Popov's work as a teacher at a Russian naval school led him to explore high frequency electrical phenomena. On May 7, 1895 he presented a paper on a wireless lightning detector he had built that worked via using a coherer to detect radio noise from lightning strikes. This day is celebrated in the Russian Federation as Radio Day. In a March 24, 1896 demonstration, he used radio waves to transmit a message between different campus buildings in St. Petersburg. His work was based on that of another physicist – Oliver Lodge, and contemporaneous with the work of Guglielmo Marconi. Marconi had just registered a patent with the description of the device two months after first transmission of radio signals made by Popov. [4]


The coherer was a primitive form of radio signal detector used in the first radio receivers during the wireless telegraphy era at the beginning of the 20th century. Its use in radio was based on the 1890 findings of French physicist Edouard Branly and adapted by other physicists and inventors over the next ten years. The device consists of a tube or capsule containing two electrodes spaced a small distance apart with loose metal filings in the space between. When a radio frequency signal is applied to the device, the metal particles would cling together or "cohere", reducing the initial high resistance of the device, thereby allowing a much greater direct current to flow through it. In a receiver, the current would activate a bell, or a Morse paper tape recorder to make a record of the received signal. The metal filings in the coherer remained conductive after the signal (pulse) ended so that the coherer had to be "decohered" by tapping it with a clapper actuated by an electromagnet, each time a signal was received, thereby restoring the coherer to its original state. Coherers remained in widespread use until about 1907, when they were replaced by more sensitive electrolytic and crystal detectors.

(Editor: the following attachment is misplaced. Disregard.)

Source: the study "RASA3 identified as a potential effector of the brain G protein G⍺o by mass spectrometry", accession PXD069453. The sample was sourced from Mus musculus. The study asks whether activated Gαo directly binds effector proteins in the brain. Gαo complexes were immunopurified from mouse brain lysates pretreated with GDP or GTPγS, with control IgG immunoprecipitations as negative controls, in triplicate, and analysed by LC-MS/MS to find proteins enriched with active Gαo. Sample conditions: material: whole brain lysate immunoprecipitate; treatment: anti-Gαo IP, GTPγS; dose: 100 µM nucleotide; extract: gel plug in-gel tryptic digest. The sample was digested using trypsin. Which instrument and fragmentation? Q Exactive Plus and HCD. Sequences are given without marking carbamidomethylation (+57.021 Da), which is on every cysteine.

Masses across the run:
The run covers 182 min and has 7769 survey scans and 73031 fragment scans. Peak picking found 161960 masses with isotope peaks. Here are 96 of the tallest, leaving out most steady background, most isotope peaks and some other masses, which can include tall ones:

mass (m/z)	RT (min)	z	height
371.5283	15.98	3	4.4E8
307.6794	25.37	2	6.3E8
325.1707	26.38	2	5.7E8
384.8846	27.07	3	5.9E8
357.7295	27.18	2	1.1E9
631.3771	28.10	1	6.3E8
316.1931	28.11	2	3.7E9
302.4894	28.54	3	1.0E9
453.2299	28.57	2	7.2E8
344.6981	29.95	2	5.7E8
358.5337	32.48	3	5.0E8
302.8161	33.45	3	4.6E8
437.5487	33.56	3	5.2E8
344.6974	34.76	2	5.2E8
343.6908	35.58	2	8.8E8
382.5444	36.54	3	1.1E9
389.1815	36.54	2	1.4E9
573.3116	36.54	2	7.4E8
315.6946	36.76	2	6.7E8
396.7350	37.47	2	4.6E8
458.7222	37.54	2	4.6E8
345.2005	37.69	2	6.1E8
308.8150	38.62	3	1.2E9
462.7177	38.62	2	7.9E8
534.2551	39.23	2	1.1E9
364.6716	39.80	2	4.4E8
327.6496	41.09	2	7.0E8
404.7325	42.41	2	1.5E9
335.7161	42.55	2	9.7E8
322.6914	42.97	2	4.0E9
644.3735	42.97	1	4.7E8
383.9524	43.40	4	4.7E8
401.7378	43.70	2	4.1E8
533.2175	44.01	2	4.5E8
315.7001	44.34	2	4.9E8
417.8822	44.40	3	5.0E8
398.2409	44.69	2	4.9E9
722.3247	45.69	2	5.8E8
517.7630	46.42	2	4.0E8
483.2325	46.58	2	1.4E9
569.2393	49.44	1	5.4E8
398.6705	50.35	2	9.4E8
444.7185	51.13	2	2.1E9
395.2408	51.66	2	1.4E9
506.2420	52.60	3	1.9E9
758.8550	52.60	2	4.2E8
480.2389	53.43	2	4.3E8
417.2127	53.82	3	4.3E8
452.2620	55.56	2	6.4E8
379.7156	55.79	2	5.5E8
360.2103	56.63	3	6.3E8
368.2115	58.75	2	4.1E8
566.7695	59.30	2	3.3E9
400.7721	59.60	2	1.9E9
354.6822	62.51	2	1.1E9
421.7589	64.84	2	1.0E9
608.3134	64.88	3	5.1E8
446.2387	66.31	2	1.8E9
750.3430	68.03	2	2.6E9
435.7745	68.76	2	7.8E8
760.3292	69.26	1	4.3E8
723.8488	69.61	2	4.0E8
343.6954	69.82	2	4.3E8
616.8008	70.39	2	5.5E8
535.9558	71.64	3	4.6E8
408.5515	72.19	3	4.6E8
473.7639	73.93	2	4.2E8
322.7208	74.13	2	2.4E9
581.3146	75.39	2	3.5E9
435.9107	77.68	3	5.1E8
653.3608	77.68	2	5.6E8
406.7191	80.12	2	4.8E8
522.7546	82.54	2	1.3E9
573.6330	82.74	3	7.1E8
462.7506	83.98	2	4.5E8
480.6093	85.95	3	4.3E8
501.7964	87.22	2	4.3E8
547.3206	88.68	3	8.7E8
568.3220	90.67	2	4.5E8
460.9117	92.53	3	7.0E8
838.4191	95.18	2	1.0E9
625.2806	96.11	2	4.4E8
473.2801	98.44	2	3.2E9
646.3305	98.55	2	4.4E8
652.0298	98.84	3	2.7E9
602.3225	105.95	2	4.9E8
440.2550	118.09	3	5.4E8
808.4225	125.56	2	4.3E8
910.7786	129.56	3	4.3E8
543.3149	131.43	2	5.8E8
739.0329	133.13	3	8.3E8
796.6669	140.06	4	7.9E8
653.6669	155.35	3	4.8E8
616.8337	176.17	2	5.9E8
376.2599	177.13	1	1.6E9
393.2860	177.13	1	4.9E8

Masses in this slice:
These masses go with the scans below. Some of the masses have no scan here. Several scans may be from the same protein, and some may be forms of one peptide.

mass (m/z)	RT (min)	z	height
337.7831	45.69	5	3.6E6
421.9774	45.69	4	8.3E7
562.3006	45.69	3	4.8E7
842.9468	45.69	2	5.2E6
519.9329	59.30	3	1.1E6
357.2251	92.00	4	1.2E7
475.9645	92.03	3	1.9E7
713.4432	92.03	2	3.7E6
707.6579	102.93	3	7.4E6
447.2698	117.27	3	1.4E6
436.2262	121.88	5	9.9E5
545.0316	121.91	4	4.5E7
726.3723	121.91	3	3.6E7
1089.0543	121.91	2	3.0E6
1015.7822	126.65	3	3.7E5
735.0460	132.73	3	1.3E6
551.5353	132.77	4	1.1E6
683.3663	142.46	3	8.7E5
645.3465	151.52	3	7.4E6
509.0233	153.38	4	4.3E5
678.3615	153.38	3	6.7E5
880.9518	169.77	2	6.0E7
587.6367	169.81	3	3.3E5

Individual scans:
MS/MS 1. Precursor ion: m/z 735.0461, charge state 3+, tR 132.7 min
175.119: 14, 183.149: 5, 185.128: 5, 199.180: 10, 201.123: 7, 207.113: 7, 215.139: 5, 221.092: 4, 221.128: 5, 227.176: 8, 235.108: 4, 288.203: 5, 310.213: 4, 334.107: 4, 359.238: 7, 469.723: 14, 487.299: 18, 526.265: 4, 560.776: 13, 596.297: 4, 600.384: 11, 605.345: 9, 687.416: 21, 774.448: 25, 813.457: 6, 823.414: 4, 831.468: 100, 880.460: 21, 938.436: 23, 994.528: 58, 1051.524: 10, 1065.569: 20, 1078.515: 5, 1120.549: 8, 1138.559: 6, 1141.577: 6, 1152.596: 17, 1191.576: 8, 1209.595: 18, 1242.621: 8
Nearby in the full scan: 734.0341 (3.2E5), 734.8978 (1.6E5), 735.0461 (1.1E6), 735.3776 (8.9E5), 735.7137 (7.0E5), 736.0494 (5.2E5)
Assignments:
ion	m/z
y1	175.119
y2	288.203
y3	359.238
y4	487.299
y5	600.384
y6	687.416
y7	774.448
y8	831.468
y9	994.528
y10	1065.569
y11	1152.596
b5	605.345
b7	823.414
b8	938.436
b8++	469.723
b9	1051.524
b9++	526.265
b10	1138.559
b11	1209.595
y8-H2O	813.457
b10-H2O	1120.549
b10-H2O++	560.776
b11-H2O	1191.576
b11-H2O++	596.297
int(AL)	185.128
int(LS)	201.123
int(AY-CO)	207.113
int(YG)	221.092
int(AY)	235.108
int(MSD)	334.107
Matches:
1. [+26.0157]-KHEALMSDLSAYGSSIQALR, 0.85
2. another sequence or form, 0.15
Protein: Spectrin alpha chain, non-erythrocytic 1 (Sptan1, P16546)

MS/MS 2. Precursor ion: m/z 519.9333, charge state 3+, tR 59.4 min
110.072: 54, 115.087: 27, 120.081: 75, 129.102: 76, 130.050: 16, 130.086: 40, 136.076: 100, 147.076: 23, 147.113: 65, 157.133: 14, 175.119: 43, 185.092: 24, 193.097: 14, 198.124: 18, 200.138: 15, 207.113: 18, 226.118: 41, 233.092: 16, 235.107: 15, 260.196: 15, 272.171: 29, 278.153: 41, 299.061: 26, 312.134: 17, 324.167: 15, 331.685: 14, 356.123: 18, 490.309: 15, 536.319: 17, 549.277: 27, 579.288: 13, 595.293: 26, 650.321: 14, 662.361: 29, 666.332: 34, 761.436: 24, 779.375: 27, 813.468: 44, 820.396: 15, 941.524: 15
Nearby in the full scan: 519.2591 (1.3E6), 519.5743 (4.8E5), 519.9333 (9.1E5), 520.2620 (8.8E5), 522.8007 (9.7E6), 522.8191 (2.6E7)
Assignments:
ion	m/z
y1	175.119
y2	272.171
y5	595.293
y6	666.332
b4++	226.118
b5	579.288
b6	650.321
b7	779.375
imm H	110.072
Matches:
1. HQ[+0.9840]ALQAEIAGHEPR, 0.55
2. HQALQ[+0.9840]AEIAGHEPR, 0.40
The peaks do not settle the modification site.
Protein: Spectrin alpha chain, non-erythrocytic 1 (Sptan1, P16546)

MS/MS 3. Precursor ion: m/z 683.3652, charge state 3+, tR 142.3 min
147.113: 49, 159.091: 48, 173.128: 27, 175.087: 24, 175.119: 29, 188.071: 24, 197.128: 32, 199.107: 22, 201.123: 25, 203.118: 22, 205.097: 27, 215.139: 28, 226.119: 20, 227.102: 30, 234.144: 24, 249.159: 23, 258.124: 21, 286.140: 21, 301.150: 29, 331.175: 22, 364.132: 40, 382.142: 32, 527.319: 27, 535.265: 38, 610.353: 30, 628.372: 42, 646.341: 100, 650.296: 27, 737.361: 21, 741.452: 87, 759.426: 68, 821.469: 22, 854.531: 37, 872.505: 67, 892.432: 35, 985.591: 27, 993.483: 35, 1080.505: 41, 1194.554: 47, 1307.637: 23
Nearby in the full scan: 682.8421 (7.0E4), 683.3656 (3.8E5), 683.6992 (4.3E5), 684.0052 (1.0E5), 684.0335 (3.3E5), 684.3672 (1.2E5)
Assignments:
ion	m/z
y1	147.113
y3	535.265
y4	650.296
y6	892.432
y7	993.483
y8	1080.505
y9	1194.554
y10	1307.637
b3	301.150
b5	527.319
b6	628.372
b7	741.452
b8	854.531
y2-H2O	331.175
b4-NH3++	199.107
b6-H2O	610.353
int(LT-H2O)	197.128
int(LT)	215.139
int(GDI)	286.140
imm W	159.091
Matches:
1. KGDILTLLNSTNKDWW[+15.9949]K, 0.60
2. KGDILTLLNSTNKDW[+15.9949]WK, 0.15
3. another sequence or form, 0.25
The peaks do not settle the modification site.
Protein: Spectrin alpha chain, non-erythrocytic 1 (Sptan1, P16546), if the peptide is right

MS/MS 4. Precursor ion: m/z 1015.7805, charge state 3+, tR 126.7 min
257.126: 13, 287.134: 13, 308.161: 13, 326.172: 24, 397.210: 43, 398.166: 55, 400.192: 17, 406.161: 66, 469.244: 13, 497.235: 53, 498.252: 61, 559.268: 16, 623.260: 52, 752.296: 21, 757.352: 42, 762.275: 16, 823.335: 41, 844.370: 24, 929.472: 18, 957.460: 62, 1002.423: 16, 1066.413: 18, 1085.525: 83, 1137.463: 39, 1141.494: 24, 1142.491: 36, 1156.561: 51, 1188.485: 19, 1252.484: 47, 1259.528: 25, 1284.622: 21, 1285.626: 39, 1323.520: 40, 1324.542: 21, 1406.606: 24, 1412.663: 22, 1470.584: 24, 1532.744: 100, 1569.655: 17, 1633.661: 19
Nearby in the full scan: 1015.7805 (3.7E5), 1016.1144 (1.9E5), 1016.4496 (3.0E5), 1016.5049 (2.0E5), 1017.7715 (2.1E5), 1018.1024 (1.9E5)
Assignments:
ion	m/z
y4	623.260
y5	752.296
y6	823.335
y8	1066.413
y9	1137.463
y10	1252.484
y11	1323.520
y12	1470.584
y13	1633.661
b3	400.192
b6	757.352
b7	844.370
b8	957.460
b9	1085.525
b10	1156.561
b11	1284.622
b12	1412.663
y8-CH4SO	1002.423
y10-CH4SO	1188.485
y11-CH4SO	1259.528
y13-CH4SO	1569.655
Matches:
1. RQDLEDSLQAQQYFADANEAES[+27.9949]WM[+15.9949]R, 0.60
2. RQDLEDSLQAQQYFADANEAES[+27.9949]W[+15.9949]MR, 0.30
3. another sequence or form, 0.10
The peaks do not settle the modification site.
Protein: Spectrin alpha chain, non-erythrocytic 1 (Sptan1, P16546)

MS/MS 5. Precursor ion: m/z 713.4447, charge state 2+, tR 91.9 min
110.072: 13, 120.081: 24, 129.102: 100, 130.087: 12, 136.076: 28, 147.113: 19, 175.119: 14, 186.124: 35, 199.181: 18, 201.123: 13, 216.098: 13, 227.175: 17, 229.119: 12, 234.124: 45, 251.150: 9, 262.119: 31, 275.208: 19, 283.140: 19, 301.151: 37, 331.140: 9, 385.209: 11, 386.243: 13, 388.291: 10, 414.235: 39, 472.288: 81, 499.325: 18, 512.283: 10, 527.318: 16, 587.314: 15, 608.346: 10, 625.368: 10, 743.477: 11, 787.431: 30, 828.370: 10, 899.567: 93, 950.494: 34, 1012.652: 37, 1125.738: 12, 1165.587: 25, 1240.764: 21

Radio Day, Communications Workers' Day or Radio and Television Day is a commemoration of the development of radio in Russia. It takes place on 7 May, the day in 1895 on which Alexander Popov successfully demonstrated his invention.

Saint Petersburg Federal city in Northwestern, Russia

Saint Petersburg is Russia's second-largest city after Moscow, with 5 million inhabitants in 2012, part of the Saint Petersburg agglomeration with a population of 6.2 million (2015). An important Russian port on the Baltic Sea, it has a status of a federal subject.

Early life